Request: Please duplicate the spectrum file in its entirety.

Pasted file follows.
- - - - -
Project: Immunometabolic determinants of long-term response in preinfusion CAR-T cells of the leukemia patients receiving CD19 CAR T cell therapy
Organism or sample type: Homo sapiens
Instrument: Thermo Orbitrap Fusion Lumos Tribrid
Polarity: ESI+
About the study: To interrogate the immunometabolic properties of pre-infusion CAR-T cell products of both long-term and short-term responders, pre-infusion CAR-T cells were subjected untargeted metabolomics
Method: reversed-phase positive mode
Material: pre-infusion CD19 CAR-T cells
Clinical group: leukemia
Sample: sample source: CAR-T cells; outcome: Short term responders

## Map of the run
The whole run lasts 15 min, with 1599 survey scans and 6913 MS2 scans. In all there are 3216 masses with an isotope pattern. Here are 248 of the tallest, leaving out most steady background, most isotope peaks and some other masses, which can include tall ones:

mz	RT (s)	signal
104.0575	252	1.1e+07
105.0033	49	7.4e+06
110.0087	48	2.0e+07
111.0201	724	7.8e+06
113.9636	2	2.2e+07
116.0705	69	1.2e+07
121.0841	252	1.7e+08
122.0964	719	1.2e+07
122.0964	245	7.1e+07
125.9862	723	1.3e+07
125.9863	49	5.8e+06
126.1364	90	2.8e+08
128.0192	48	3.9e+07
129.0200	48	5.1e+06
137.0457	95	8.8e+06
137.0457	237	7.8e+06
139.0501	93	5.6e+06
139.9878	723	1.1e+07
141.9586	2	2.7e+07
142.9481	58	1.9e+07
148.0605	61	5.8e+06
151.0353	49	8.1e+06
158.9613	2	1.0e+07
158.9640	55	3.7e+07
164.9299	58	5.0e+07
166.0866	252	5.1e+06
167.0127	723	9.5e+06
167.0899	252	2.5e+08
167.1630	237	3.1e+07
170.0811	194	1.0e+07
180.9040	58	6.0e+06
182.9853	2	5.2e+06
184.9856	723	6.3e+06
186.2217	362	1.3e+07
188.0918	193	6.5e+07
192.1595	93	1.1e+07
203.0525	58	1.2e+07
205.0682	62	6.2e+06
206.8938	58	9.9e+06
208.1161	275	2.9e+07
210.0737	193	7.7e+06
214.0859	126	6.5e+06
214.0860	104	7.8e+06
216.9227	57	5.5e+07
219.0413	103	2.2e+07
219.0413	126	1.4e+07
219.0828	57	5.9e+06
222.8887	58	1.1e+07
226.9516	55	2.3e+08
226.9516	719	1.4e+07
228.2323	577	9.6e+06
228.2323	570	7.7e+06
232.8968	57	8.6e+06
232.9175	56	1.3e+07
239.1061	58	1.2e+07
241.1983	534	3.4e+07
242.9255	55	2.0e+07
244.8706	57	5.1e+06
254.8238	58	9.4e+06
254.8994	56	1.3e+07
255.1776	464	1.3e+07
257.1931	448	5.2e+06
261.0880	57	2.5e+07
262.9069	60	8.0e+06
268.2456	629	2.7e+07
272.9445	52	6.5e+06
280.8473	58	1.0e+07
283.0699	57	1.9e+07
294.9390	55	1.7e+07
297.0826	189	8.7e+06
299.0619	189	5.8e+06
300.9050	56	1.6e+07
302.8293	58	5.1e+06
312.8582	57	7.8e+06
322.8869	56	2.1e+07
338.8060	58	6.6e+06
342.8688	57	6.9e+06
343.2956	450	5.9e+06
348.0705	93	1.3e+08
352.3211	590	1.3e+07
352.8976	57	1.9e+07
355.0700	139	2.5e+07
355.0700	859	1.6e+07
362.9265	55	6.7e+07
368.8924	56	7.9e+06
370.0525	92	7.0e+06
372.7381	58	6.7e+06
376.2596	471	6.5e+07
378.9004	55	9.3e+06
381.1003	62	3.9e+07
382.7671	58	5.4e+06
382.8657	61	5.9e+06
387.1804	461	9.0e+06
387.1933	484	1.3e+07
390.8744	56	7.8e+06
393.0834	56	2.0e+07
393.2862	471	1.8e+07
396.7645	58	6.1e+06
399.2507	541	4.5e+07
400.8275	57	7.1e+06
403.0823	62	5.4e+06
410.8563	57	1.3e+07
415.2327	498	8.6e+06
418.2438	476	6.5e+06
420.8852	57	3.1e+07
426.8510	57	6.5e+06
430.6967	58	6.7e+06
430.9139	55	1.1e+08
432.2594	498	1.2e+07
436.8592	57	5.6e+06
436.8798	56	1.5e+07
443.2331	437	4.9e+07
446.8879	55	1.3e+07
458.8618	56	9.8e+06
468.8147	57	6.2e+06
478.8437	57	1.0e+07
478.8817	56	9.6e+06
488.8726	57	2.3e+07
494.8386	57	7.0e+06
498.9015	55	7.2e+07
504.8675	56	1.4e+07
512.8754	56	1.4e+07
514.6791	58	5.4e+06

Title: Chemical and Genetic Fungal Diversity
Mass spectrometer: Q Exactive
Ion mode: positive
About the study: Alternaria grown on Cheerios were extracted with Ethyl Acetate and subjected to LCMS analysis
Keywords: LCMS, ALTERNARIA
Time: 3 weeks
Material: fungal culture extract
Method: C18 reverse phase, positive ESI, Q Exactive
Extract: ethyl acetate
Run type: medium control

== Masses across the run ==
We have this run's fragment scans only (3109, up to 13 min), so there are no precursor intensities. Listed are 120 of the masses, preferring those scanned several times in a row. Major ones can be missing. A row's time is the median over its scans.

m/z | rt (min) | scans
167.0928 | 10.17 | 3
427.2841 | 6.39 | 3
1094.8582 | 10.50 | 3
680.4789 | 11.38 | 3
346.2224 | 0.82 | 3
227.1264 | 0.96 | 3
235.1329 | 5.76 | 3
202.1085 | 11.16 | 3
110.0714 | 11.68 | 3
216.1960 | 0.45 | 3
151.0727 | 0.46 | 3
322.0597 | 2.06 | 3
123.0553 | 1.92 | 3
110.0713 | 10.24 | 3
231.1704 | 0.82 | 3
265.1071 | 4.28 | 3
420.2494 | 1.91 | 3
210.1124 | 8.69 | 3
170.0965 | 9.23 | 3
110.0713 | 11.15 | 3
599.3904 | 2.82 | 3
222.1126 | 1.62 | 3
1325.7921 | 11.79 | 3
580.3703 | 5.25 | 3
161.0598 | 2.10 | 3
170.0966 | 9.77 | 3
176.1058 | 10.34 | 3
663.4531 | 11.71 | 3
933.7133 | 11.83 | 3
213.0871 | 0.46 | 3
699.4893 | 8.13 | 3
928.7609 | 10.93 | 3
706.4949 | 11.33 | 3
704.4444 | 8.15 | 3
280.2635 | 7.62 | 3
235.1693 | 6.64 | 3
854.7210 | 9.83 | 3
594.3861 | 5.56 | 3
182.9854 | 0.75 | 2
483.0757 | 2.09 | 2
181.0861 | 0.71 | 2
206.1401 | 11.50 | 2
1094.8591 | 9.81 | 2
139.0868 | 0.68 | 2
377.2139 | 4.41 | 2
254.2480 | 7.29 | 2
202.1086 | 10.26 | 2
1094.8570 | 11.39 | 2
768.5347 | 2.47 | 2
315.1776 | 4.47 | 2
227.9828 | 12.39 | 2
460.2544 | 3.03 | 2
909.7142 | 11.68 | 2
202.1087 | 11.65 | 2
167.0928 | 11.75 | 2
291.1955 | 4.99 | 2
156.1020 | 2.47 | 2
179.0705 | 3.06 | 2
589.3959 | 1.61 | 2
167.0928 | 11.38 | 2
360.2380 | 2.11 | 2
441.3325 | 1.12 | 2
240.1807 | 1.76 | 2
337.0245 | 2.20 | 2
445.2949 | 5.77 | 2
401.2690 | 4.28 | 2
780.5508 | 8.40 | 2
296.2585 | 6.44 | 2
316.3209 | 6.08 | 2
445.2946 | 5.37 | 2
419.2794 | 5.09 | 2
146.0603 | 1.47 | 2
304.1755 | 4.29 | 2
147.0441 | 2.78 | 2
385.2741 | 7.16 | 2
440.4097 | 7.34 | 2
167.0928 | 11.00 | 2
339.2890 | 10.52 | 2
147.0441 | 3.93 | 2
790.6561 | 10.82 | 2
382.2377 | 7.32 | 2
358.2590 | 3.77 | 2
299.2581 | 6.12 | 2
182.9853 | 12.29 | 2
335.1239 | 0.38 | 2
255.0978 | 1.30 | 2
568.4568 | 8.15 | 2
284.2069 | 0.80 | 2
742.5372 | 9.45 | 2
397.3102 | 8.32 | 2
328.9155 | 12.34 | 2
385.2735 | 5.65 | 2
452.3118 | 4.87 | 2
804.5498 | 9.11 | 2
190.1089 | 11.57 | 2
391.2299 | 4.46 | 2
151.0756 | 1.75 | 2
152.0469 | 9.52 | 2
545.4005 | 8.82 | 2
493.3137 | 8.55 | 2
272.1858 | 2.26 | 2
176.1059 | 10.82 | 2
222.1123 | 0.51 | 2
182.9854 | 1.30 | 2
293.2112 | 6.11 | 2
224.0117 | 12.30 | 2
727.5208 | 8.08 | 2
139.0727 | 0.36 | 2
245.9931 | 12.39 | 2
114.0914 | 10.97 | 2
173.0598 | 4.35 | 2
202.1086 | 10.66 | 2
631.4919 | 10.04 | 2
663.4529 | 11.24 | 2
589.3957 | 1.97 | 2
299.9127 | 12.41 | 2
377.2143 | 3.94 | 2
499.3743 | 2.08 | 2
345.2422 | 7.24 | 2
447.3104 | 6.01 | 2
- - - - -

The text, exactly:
Project: Immunometabolic determinants of long-term response in preinfusion CAR-T cells of the leukemia patients receiving CD19 CAR T cell therapy
Organism or sample type: Homo sapiens
Instrument: Thermo Orbitrap Fusion Lumos Tribrid
Polarity: ESI+
About the study: To interrogate the immunometabolic properties of pre-infusion CAR-T cell products of both long-term and short-term responders, pre-infusion CAR-T cells were subjected untargeted metabolomics
Method: reversed-phase positive mode
Material: pre-infusion CD19 CAR-T cells
Clinical group: leukemia
Sample: sample source: CAR-T cells; outcome: Short term responders

## Map of the run
The whole run lasts 15 min, with 1599 survey scans and 6913 MS2 scans. In all there are 3216 masses with an isotope pattern. Here are 248 of the tallest, leaving out most steady background, most isotope peaks and some other masses, which can include tall ones:

mz	RT (s)	signal
104.0575	252	1.1e+07
105.0033	49	7.4e+06
110.0087	48	2.0e+07
111.0201	724	7.8e+06
113.9636	2	2.2e+07
116.0705	69	1.2e+07
121.0841	252	1.7e+08
122.0964	719	1.2e+07
122.0964	245	7.1e+07
125.9862	723	1.3e+07
125.9863	49	5.8e+06
126.1364	90	2.8e+08
128.0192	48	3.9e+07
129.0200	48	5.1e+06
137.0457	95	8.8e+06
137.0457	237	7.8e+06
139.0501	93	5.6e+06
139.9878	723	1.1e+07
141.9586	2	2.7e+07
142.9481	58	1.9e+07
148.0605	61	5.8e+06
151.0353	49	8.1e+06
158.9613	2	1.0e+07
158.9640	55	3.7e+07
164.9299	58	5.0e+07
166.0866	252	5.1e+06
167.0127	723	9.5e+06
167.0899	252	2.5e+08
167.1630	237	3.1e+07
170.0811	194	1.0e+07
180.9040	58	6.0e+06
182.9853	2	5.2e+06
184.9856	723	6.3e+06
186.2217	362	1.3e+07
188.0918	193	6.5e+07
192.1595	93	1.1e+07
203.0525	58	1.2e+07
205.0682	62	6.2e+06
206.8938	58	9.9e+06
208.1161	275	2.9e+07
210.0737	193	7.7e+06
214.0859	126	6.5e+06
214.0860	104	7.8e+06
216.9227	57	5.5e+07
219.0413	103	2.2e+07
219.0413	126	1.4e+07
219.0828	57	5.9e+06
222.8887	58	1.1e+07
226.9516	55	2.3e+08
226.9516	719	1.4e+07
228.2323	577	9.6e+06
228.2323	570	7.7e+06
232.8968	57	8.6e+06
232.9175	56	1.3e+07
239.1061	58	1.2e+07
241.1983	534	3.4e+07
242.9255	55	2.0e+07
244.8706	57	5.1e+06
254.8238	58	9.4e+06
254.8994	56	1.3e+07
255.1776	464	1.3e+07
257.1931	448	5.2e+06
261.0880	57	2.5e+07
262.9069	60	8.0e+06
268.2456	629	2.7e+07
272.9445	52	6.5e+06
280.8473	58	1.0e+07
283.0699	57	1.9e+07
294.9390	55	1.7e+07
297.0826	189	8.7e+06
299.0619	189	5.8e+06
300.9050	56	1.6e+07
302.8293	58	5.1e+06
312.8582	57	7.8e+06
322.8869	56	2.1e+07
338.8060	58	6.6e+06
342.8688	57	6.9e+06
343.2956	450	5.9e+06
348.0705	93	1.3e+08
352.3211	590	1.3e+07
352.8976	57	1.9e+07
355.0700	139	2.5e+07
355.0700	859	1.6e+07
362.9265	55	6.7e+07
368.8924	56	7.9e+06
370.0525	92	7.0e+06
372.7381	58	6.7e+06
376.2596	471	6.5e+07
378.9004	55	9.3e+06
381.1003	62	3.9e+07
382.7671	58	5.4e+06
382.8657	61	5.9e+06
387.1804	461	9.0e+06
387.1933	484	1.3e+07
390.8744	56	7.8e+06
393.0834	56	2.0e+07
393.2862	471	1.8e+07
396.7645	58	6.1e+06
399.2507	541	4.5e+07
400.8275	57	7.1e+06
403.0823	62	5.4e+06
410.8563	57	1.3e+07
415.2327	498	8.6e+06
418.2438	476	6.5e+06
420.8852	57	3.1e+07
426.8510	57	6.5e+06
430.6967	58	6.7e+06
430.9139	55	1.1e+08
432.2594	498	1.2e+07
436.8592	57	5.6e+06
436.8798	56	1.5e+07
443.2331	437	4.9e+07
446.8879	55	1.3e+07
458.8618	56	9.8e+06
468.8147	57	6.2e+06
478.8437	57	1.0e+07
478.8817	56	9.6e+06
488.8726	57	2.3e+07
494.8386	57	7.0e+06
498.9015	55	7.2e+07
504.8675	56	1.4e+07
512.8754	56	1.4e+07
514.6791	58	5.4e+06

Title: Chemical and Genetic Fungal Diversity
Mass spectrometer: Q Exactive
Ion mode: positive
About the study: Alternaria grown on Cheerios were extracted with Ethyl Acetate and subjected to LCMS analysis
Keywords: LCMS, ALTERNARIA
Time: 3 weeks
Material: fungal culture extract
Method: C18 reverse phase, positive ESI, Q Exactive
Extract: ethyl acetate
Run type: medium control

== Masses across the run ==
We have this run's fragment scans only (3109, up to 13 min), so there are no precursor intensities. Listed are 120 of the masses, preferring those scanned several times in a row. Major ones can be missing. A row's time is the median over its scans.

m/z | rt (min) | scans
167.0928 | 10.17 | 3
427.2841 | 6.39 | 3
1094.8582 | 10.50 | 3
680.4789 | 11.38 | 3
346.2224 | 0.82 | 3
227.1264 | 0.96 | 3
235.1329 | 5.76 | 3
202.1085 | 11.16 | 3
110.0714 | 11.68 | 3
216.1960 | 0.45 | 3
151.0727 | 0.46 | 3
322.0597 | 2.06 | 3
123.0553 | 1.92 | 3
110.0713 | 10.24 | 3
231.1704 | 0.82 | 3
265.1071 | 4.28 | 3
420.2494 | 1.91 | 3
210.1124 | 8.69 | 3
170.0965 | 9.23 | 3
110.0713 | 11.15 | 3
599.3904 | 2.82 | 3
222.1126 | 1.62 | 3
1325.7921 | 11.79 | 3
580.3703 | 5.25 | 3
161.0598 | 2.10 | 3
170.0966 | 9.77 | 3
176.1058 | 10.34 | 3
663.4531 | 11.71 | 3
933.7133 | 11.83 | 3
213.0871 | 0.46 | 3
699.4893 | 8.13 | 3
928.7609 | 10.93 | 3
706.4949 | 11.33 | 3
704.4444 | 8.15 | 3
280.2635 | 7.62 | 3
235.1693 | 6.64 | 3
854.7210 | 9.83 | 3
594.3861 | 5.56 | 3
182.9854 | 0.75 | 2
483.0757 | 2.09 | 2
181.0861 | 0.71 | 2
206.1401 | 11.50 | 2
1094.8591 | 9.81 | 2
139.0868 | 0.68 | 2
377.2139 | 4.41 | 2
254.2480 | 7.29 | 2
202.1086 | 10.26 | 2
1094.8570 | 11.39 | 2
768.5347 | 2.47 | 2
315.1776 | 4.47 | 2
227.9828 | 12.39 | 2
460.2544 | 3.03 | 2
909.7142 | 11.68 | 2
202.1087 | 11.65 | 2
167.0928 | 11.75 | 2
291.1955 | 4.99 | 2
156.1020 | 2.47 | 2
179.0705 | 3.06 | 2
589.3959 | 1.61 | 2
167.0928 | 11.38 | 2
360.2380 | 2.11 | 2
441.3325 | 1.12 | 2
240.1807 | 1.76 | 2
337.0245 | 2.20 | 2
445.2949 | 5.77 | 2
401.2690 | 4.28 | 2
780.5508 | 8.40 | 2
296.2585 | 6.44 | 2
316.3209 | 6.08 | 2
445.2946 | 5.37 | 2
419.2794 | 5.09 | 2
146.0603 | 1.47 | 2
304.1755 | 4.29 | 2
147.0441 | 2.78 | 2
385.2741 | 7.16 | 2
440.4097 | 7.34 | 2
167.0928 | 11.00 | 2
339.2890 | 10.52 | 2
147.0441 | 3.93 | 2
790.6561 | 10.82 | 2
382.2377 | 7.32 | 2
358.2590 | 3.77 | 2
299.2581 | 6.12 | 2
182.9853 | 12.29 | 2
335.1239 | 0.38 | 2
255.0978 | 1.30 | 2
568.4568 | 8.15 | 2
284.2069 | 0.80 | 2
742.5372 | 9.45 | 2
397.3102 | 8.32 | 2
328.9155 | 12.34 | 2
385.2735 | 5.65 | 2
452.3118 | 4.87 | 2
804.5498 | 9.11 | 2
190.1089 | 11.57 | 2
391.2299 | 4.46 | 2
151.0756 | 1.75 | 2
152.0469 | 9.52 | 2
545.4005 | 8.82 | 2
493.3137 | 8.55 | 2
272.1858 | 2.26 | 2
176.1059 | 10.82 | 2
222.1123 | 0.51 | 2
182.9854 | 1.30 | 2
293.2112 | 6.11 | 2
224.0117 | 12.30 | 2
727.5208 | 8.08 | 2
139.0727 | 0.36 | 2
245.9931 | 12.39 | 2
114.0914 | 10.97 | 2
173.0598 | 4.35 | 2
202.1086 | 10.66 | 2
631.4919 | 10.04 | 2
663.4529 | 11.24 | 2
589.3957 | 1.97 | 2
299.9127 | 12.41 | 2
377.2143 | 3.94 | 2
499.3743 | 2.08 | 2
345.2422 | 7.24 | 2
447.3104 | 6.01 | 2